china daily wine column #35

When Ntsiki Biyela joined Stellekaya vineyard as junior winemaker in 2004 she became South Africa’s first black woman winemaker.

Stellekaya means “home of the stars” – a combination of stella, the Italian word for stars, and kaya, an African word for home. Over time Ntsiki Biyela’s wines received increasingly fine reviews and she has evolved into one of the stars of South African winemaking. In 2009 the agricultural weekly Landbou Weekblad named her woman winemaker of the year.

Before Ntsiki Biyela got a bachelor’s degree in oenology at Stellenbosch University her only previous experience with alcoholic drinks was brewing beer from corn in her native region of Kwa-Zulu Natal.

Stellekaya specialises in red wines and makes about 10,000 cases a year from cabernet sauvignon, merlot, cabernet franc, shiraz, pinotage and sangiovese. Vines are relatively young: Stellekaya planted 15 hectares in 2005 and supplements its output by buying grapes from neighboring estates.

The star theme continues with the wines. Blended wines are named after various constellations such as Cape Cross, Orion and Hercules.

Cape Cross is a blend of merlot, pinotage and cabernet sauvignon. Orion, the flagship red, is a Bordeaux blend of merlot, cabernet sauvignon and cabernet franc. Hercules is made of sangiovese, cabernet sauvignon and merlot.

The 2005 and 2006 Orion arrived for review. The cork in the 2005 crumbled as I removed it, and the wine was dead. But the suppliers provided a second bottle. It took a while to show its talents, but this is a wine to savour and appreciate. The nose offers a bitumen-like aroma combined with intense flavours of cassis. The tannins are soft and the wine has wondrous length. This is a wine worth pursuing even if relatively rare in China.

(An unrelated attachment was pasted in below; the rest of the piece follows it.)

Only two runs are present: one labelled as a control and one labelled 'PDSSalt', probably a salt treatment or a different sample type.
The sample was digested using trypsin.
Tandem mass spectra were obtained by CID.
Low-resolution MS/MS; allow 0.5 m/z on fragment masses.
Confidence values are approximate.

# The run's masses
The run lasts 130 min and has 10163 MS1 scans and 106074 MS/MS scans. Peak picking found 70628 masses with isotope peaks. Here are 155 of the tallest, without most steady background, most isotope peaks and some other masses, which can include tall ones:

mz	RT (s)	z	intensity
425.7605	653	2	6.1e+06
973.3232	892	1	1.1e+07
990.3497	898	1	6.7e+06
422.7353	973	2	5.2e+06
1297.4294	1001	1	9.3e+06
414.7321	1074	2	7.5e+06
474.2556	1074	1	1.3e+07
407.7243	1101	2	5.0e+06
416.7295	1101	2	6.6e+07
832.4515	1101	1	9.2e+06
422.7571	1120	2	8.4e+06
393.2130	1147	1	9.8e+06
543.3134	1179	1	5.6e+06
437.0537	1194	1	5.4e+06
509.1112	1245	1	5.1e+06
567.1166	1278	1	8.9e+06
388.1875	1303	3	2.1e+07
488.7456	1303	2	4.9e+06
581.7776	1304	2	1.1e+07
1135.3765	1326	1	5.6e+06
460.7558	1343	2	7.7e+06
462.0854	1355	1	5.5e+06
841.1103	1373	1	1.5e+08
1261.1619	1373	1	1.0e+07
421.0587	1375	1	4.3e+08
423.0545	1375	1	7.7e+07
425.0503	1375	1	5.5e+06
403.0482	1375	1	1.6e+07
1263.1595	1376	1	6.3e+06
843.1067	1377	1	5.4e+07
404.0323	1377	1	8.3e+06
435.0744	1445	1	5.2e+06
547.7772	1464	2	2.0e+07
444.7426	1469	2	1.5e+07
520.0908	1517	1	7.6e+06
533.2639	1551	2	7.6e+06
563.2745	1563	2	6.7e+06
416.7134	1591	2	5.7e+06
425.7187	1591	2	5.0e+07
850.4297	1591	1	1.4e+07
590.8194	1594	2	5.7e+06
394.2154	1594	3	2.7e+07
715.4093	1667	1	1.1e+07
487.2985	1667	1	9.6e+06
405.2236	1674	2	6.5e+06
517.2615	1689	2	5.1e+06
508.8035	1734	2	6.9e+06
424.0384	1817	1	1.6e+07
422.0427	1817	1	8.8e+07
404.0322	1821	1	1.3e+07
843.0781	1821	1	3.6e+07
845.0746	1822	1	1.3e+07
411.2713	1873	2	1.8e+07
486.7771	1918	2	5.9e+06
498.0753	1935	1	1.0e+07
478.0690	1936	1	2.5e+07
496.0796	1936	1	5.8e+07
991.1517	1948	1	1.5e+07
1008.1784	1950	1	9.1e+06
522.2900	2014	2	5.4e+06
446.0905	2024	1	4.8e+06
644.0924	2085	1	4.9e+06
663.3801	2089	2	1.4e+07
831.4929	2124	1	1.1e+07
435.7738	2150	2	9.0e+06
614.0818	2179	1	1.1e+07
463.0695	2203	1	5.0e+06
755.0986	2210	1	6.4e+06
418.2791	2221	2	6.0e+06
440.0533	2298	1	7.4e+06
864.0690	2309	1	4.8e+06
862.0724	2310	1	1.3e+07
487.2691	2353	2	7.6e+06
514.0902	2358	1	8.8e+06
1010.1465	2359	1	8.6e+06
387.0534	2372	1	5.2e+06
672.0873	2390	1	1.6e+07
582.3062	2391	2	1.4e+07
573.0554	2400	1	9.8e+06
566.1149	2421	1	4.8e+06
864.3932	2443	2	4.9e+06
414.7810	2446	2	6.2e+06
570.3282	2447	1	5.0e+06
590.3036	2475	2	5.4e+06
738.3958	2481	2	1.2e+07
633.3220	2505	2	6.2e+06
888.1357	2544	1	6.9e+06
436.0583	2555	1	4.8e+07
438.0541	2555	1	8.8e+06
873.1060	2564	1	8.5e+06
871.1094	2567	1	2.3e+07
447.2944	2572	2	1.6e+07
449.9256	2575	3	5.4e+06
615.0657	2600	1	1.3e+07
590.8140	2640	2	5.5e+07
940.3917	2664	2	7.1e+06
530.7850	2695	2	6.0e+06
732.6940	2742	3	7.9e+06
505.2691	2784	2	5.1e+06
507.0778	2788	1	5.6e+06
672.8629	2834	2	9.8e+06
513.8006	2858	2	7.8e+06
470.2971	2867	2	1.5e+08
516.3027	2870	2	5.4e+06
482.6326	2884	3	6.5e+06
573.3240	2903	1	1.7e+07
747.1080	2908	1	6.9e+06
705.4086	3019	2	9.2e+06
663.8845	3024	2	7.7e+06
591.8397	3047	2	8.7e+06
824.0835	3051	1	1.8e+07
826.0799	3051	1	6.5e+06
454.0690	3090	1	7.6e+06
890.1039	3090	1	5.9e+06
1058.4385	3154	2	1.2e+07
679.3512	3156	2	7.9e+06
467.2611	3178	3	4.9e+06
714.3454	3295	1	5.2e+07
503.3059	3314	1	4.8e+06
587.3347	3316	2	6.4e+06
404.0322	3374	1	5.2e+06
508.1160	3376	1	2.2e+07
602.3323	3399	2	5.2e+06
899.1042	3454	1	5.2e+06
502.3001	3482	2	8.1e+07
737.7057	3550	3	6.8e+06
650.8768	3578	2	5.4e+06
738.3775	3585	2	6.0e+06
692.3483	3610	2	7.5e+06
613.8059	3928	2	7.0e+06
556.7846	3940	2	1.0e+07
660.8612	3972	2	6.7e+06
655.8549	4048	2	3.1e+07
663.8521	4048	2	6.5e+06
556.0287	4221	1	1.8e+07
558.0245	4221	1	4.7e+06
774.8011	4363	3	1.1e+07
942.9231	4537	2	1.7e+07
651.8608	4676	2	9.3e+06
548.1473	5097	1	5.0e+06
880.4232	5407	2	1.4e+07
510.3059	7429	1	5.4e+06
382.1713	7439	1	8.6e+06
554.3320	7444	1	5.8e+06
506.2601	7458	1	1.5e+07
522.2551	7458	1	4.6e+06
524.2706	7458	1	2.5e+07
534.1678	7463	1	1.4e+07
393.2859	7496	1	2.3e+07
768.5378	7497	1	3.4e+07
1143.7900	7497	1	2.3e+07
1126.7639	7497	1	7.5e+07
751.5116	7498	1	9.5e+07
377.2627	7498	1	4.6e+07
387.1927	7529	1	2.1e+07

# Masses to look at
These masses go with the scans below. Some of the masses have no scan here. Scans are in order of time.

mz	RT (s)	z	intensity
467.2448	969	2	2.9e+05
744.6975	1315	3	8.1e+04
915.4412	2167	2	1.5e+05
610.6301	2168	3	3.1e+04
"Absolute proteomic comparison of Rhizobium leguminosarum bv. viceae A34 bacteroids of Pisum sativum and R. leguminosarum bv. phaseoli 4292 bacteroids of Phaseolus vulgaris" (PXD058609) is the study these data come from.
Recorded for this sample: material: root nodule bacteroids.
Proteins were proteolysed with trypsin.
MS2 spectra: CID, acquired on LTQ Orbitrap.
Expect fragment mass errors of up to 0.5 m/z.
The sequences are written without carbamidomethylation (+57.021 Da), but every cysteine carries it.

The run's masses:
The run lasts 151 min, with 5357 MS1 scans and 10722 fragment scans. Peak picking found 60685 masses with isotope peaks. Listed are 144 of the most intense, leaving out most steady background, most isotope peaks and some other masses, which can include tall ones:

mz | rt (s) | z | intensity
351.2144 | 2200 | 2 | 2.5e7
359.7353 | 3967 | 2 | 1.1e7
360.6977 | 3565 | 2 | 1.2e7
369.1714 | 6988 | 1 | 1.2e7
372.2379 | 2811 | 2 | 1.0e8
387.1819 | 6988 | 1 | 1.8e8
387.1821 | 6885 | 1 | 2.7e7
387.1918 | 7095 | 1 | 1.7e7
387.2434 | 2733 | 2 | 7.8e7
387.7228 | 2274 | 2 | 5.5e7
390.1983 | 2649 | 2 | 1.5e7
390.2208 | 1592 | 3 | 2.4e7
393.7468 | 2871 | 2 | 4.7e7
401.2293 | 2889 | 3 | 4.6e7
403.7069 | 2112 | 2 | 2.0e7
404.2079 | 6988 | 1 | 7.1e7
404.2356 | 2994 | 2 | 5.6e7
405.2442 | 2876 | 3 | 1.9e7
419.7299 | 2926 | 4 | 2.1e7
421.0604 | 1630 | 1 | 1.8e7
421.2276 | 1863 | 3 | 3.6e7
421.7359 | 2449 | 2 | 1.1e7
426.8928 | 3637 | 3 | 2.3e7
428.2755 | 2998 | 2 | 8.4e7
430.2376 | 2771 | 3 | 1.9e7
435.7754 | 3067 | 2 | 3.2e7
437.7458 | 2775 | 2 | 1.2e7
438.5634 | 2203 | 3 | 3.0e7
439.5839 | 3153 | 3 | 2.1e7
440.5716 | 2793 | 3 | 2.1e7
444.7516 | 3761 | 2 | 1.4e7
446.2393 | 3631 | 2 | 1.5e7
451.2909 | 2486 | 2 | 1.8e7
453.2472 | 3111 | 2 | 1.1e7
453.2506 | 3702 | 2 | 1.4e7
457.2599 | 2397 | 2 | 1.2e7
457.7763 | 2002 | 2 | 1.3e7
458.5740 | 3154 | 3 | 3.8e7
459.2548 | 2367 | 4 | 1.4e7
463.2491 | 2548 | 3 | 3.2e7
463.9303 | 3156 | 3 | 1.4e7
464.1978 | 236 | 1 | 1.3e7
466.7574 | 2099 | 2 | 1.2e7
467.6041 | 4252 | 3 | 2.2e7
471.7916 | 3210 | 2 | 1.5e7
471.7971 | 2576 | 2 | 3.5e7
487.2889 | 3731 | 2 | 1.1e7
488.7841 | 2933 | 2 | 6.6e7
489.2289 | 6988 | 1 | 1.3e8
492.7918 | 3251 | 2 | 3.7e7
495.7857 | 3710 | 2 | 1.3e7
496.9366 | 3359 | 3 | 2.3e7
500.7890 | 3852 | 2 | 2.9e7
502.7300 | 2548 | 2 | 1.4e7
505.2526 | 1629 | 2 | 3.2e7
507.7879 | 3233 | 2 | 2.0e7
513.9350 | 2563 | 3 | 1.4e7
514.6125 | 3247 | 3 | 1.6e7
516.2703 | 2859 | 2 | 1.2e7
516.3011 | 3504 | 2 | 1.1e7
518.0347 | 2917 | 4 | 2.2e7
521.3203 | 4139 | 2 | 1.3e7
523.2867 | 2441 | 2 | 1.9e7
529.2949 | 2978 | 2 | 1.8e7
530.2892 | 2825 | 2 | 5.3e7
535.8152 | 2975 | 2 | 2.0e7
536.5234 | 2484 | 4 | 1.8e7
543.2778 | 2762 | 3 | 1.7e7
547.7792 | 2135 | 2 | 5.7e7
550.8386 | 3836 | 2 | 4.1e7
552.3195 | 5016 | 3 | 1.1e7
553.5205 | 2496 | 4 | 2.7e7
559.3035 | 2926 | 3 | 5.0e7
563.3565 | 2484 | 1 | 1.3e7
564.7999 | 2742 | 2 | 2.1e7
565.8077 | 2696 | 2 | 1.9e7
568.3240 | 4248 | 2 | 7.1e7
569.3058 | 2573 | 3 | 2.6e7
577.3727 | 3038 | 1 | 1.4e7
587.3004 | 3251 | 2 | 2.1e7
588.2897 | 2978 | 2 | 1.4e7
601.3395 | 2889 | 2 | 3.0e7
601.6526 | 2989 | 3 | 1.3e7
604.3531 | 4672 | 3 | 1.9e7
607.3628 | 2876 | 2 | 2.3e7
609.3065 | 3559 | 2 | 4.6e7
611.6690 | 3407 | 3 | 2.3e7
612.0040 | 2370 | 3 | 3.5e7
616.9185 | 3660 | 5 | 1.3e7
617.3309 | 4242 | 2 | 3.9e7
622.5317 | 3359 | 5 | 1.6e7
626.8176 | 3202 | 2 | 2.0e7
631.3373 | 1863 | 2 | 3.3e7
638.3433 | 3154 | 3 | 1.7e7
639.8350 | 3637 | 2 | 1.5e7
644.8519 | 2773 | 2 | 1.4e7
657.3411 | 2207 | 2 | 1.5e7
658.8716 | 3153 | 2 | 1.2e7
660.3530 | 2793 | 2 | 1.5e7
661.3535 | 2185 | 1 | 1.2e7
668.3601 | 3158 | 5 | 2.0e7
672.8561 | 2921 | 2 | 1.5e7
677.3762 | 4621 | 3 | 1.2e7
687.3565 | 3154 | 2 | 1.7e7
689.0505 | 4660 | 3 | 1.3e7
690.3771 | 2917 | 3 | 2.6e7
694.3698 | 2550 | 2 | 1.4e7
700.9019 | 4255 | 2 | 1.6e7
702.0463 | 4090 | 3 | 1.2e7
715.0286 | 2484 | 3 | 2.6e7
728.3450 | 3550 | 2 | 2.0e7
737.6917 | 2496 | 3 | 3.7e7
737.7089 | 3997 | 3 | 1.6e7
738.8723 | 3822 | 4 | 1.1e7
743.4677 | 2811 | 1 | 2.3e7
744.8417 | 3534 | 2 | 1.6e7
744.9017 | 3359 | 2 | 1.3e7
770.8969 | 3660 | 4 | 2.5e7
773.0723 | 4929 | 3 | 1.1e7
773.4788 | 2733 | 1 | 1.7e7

The 2006 edition was also impressive and smelled of ripe blackberries and cassis with hints of vanilla, spice and chocolate. The wine is big and imposing – partly because of the 14.5 per cent alcohol – and has an almost chewy mouthfeel. Yet the tannins are relatively soft (both wines spent about 20 months in new oak). This wine would be exceptional after five more years in the cellar.

Owner Dave Lello noted on the company’s web site that Stellekaya allows its grapes time to cool after harvest and then lets them go through a cold maceration for three to four days. Maceration is a way for the squeezed juice to extract maximum flavours from the grape skins and other materials.

Stellekaya uses a wooden basket press – an acknowledged way to get the best grape juice – and matures its wines in French oak barriques (the traditional size barrel of 225 litres). Most of the wines are matured for 12 to 22 months and then spend a few months in the bottle before being released.

I also tried Stellekaya’s 2007 shiraz and merlot. The shiraz came from ripe grapes and the berry flavours made it taste sweet. My friend who tasted the wine described it as Heathcliffian – suggesting the wine was dark and brooding like the character in Emily Bronte’s novel Wuthering Heights. This is a wine that exudes intense flavours and yet is succulent and inviting while young.

The merlot was similarly black red in colour, also high in alcohol at 14.5 per cent, and full of promise. Prices were not available at the time of writing.

* “S. African reds show promise of star quality” in China Daily, 16 April 2011, page 12. Find a link here.

Categories: China, Not home, wine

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